The Sideways Stories From Wayside School series is a popular series of 3 books by Louis Sachar. Sideways Stories From Wayside School, Wayside School is Falling Down and Wayside School Gets A Little Stranger are the three novel-length books. In 1989, Sachar also released a spinoff, which involves two books of mathematics and puzzles interspersed with stories: Sideways Arithmetic From Wayside School and More Sideways Arithmetic From Wayside School. The books tell many stories of a school built as a tower 30 stories high, with one room per story, but with no 19th story. Each book contains 30 chapters, called stories, complementing the 30 stories in the school.
Popoids were a building toy that was released by Tomy in 1984. They featured bendable plastic tubes which were something like large plastic drnking straws. In 1984, McDonald’s gave away small Popoids sets in happy meals. Click here to watch a commercial »
Introduced in 1987, Pizza Party iss a quick and simple variation of Memory for children which becomes much more adult and exciting when money is wagered on the outcome. Each player gets a color coded pizza pie slice with six slots used to hold ingredient discs. There are six disc of four different toppings place face down on the table along with two “switch” discs for each color. Players flip over a disc on their turn and add it to their slice if it matches the topping they already have. If a “switch” disc is revealed, the player trades his slice with the player of the corresponding color or with any player if his own color is revealed. Click here to watch the commercial »
Rude Dog is a fictional white cartoon dog originally created by artist Brad McMahon while under contract to Sun Sportswear in the 1980s as part of a line of surfing- and skateboarding-related clothing.
To further market the character, Sun also developed a Saturday morning cartoon entitled Rude Dog and the Dweebs. Rude Dog and the Dweebs was as colorful as the clothing it advertised. The punkish pooch himself drives a 1959 pink Cadillac across a backdrop of Beverly Hills imagined in hues of pastel and neon.
Rude Dog (voiced by Rob Paulsen in a Brooklyn accent) runs an auto shop, where he is assisted by the Dweebs, a motley group of mutt minions. The team includes the stuttering Caboose (voiced by Frank Welker), the uptight Winston (voiced by Peter Cullen in a British accent), Reginald AKA Reggie (voiced by Mendi Segal impersonating Jack Nicholson), Barney (voiced by Dave Coulier in a Southern accent), Ditzy Kibble (voiced by Ellen Gerstell), Satch (voiced by Jim Cummings impersonating Ed Wynn), and a friendly Chihuahua named Tweek (voiced by Hank Saroyan). Rude Dog has a girlfriend named Gloria (voiced by Ellen Gerstell).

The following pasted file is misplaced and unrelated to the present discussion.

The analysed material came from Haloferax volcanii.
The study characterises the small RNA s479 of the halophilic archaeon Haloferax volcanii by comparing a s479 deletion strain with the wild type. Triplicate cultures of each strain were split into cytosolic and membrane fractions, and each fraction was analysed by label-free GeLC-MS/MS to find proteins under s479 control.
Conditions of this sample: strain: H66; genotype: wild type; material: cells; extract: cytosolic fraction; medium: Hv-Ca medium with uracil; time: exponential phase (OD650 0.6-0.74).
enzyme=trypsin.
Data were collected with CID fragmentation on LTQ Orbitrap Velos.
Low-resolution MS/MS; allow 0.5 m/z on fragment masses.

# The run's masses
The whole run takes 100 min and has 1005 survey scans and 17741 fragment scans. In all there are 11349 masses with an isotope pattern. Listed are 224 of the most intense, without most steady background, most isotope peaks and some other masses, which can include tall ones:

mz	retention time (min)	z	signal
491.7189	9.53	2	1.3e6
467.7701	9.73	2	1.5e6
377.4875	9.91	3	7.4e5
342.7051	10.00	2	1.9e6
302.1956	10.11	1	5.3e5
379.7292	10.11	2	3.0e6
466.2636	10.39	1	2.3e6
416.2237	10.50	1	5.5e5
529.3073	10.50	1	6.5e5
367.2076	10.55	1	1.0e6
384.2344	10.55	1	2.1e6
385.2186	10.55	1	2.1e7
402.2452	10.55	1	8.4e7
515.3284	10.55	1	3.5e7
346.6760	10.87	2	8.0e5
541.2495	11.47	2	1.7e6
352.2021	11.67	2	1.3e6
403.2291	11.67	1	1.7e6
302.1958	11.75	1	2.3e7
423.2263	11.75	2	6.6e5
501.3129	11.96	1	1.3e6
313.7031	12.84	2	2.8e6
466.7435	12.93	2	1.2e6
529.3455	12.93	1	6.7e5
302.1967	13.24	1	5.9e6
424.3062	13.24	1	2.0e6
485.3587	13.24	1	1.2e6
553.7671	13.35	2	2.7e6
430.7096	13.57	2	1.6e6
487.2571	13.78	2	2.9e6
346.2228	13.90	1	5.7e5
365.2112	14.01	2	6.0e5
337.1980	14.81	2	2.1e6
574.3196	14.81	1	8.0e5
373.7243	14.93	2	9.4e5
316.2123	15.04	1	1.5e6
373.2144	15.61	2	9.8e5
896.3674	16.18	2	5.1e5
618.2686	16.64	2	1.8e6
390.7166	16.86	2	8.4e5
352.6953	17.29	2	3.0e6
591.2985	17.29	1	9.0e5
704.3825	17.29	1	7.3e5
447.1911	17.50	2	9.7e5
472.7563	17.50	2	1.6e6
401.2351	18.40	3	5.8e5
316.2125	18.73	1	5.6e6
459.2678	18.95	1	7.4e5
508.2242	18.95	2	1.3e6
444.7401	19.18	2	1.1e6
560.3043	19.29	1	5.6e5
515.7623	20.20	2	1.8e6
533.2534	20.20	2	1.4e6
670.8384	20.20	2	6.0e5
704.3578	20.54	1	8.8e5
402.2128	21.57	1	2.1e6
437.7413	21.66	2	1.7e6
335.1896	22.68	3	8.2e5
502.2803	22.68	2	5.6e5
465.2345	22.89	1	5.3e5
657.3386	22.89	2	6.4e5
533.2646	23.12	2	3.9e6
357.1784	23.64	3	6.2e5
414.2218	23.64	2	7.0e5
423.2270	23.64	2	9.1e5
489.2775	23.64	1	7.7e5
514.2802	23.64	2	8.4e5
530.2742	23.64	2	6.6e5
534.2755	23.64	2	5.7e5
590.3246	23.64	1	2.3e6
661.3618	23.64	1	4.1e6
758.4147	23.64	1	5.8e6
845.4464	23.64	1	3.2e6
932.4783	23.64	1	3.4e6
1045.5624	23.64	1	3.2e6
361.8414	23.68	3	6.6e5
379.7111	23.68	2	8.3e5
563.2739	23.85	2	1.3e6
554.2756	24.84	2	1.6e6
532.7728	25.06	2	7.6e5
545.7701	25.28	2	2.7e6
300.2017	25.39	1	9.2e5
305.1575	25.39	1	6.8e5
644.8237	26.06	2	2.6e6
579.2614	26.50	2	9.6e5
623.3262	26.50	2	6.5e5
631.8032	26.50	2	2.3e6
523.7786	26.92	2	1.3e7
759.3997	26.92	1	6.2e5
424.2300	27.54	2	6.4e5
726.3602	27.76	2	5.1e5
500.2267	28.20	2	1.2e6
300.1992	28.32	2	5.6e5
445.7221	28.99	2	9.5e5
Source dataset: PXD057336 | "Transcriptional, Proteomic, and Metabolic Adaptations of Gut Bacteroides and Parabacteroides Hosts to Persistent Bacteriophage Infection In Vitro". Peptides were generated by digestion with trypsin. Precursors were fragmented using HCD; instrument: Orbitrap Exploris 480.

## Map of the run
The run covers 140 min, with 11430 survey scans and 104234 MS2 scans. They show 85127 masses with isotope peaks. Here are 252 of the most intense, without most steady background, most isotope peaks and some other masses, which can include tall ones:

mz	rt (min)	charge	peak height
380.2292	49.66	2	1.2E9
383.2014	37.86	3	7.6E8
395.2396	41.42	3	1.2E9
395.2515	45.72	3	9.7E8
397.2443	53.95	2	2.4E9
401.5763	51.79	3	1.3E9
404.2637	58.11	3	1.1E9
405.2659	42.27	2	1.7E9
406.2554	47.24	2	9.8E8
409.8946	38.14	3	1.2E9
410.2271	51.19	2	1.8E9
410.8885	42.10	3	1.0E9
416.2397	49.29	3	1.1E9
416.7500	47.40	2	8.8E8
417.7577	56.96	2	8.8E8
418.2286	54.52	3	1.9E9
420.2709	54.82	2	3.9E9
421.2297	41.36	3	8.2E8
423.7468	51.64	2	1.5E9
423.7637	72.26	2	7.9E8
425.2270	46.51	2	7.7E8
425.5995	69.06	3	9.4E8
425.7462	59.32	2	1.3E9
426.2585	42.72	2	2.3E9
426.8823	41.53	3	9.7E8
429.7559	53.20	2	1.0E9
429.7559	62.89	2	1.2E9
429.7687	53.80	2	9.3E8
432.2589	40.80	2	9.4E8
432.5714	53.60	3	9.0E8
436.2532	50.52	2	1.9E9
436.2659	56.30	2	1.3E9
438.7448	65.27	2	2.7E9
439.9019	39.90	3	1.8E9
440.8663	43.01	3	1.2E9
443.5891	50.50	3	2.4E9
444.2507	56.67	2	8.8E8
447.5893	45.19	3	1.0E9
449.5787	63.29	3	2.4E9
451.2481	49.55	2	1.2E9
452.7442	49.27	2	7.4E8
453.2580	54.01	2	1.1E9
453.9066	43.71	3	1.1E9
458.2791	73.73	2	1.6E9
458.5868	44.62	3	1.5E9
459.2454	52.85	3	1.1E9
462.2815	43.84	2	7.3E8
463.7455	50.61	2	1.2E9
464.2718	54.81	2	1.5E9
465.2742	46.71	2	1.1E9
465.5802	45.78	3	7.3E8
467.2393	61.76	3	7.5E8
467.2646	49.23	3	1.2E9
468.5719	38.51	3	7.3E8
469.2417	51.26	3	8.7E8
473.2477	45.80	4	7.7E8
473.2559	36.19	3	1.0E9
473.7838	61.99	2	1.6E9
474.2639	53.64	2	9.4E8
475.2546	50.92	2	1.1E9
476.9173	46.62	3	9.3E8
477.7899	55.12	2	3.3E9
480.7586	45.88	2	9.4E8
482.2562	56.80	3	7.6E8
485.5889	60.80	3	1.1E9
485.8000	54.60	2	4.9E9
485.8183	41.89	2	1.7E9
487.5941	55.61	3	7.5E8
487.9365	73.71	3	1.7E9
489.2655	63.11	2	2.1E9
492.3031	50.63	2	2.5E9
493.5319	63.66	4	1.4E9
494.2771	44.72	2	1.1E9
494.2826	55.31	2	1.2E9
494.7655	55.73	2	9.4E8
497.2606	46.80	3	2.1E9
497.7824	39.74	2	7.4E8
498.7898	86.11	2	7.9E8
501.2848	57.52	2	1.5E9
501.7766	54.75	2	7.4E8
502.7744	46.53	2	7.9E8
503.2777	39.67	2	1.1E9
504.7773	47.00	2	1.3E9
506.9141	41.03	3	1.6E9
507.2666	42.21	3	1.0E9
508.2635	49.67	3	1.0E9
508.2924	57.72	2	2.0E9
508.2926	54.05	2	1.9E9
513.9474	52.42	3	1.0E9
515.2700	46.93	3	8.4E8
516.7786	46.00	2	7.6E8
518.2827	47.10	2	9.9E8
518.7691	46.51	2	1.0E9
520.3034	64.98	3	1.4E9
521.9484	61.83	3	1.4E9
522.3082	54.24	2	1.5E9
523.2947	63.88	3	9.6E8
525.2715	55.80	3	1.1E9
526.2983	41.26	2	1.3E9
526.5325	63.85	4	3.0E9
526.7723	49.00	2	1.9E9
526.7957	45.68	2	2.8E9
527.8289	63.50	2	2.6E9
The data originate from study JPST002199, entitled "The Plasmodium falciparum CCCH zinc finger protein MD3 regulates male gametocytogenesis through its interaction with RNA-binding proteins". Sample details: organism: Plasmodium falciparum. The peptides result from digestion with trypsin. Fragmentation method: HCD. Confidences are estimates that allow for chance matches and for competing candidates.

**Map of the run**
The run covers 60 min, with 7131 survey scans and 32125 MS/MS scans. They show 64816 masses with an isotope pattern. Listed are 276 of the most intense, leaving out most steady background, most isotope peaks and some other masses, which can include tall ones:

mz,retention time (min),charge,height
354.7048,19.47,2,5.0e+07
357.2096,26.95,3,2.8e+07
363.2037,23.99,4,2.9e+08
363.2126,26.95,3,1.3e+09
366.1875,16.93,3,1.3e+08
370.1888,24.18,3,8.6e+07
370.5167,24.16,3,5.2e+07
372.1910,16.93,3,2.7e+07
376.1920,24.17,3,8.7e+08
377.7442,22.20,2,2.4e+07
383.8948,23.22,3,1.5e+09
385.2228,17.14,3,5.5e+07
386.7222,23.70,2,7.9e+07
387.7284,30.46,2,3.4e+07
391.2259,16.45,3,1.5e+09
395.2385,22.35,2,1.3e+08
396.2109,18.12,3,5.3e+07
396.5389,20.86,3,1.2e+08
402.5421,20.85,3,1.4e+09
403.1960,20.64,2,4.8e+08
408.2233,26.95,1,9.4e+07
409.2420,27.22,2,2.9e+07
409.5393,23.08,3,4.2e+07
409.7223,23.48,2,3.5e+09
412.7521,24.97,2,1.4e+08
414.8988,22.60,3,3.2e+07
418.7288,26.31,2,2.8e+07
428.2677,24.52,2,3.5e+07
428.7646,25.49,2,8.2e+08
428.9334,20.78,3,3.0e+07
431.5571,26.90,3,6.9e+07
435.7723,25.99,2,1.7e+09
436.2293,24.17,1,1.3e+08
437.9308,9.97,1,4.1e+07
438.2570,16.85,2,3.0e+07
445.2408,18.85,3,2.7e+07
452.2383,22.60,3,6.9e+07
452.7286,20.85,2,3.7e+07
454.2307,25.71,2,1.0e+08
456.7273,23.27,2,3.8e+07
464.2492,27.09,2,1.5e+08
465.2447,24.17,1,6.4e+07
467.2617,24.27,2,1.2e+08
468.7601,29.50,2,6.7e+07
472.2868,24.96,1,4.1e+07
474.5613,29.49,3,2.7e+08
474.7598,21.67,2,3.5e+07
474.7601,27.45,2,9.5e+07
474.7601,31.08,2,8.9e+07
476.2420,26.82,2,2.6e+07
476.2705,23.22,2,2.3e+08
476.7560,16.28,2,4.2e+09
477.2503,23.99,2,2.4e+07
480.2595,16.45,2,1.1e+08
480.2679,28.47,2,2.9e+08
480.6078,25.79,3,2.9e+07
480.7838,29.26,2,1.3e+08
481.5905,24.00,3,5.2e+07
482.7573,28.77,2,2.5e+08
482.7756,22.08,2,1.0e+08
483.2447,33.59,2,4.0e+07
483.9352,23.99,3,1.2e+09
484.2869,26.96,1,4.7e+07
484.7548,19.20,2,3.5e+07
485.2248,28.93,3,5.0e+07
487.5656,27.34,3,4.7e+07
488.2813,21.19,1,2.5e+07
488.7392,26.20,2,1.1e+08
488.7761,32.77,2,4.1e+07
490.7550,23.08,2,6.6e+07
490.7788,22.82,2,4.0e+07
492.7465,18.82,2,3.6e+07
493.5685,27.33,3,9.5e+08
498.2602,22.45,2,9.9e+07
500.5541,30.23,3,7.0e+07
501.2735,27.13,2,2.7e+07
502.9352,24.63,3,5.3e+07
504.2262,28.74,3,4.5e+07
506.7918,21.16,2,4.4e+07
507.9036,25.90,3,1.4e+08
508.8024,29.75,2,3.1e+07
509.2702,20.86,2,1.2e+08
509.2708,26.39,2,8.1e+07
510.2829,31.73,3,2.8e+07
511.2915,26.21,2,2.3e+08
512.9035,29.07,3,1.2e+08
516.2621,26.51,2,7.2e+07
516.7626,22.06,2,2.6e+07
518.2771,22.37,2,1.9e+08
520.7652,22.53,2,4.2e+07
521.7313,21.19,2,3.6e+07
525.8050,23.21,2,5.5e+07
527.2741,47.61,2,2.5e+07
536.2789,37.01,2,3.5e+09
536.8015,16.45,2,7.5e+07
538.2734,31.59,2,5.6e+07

Their feline foe is the vicious Seymour (voiced by Frank Welker), and joining him in the chase is the ubiquitous dog catcher Herman (voiced by Peter Cullen) and his dimwitted rotweiller assistant Rot (voiced by Frank Welker). Each week, Rude Dog and company balance their auto shop duties with attempts to elude the persistent Seymour, Herman, and Rot.
The show debuted on CBS in 1989 and ran for one season. It also spawned home entertainment releases by Celebrity Home Entertainment through their Just for Kids Home Video label. Click here to watch the intro »
McGruff the Crime Dog is an anthropomorphic cartoon bloodhound created by Saatchi & Saatchi through the Ad Council for the National Crime Prevention Council for use by American police in building crime awareness among children. He debuted in July 1980. The character was created by John Young. The motto “Take a Bite out of Crime” was invented by John M. Keil (born in Rochester, New York), who also did McGruff’s voice for many years. After two years on the air, a nationwide contest was opened to name the character. The most common entry was “Sherlock Bones”. Other entries included “J. Edgar Dog”, “Sarg-dog”, and “Keystone Kop Dog”. The winner, McGruff the Crime Dog, was submitted by a New Orleans police officer. In some of McGruff’s advertisements, he appears with his nephew “Scruff”.
McGruff reaches kids through commercials, songs and booklets from the National Crime Prevention Council, talking about drugs, bullying, safety and the importance of staying in school. Recently, McGruff has appeared in commercials addressing identity theft. The character is often used with his motto “Take a bite out of crime!” He also reaches kids through personal appearances as both puppets (often used in classrooms) and costumes worn by police officers nationwide. In a 1990 commercial, Ralph Edwards appeared to honor McGruff’s 10th anniversary with a This Is Your Life themed ad.
In 2005, a new identity theft warning campaign was launched in honor of his 25th birthday. Click here to watch one of those ads »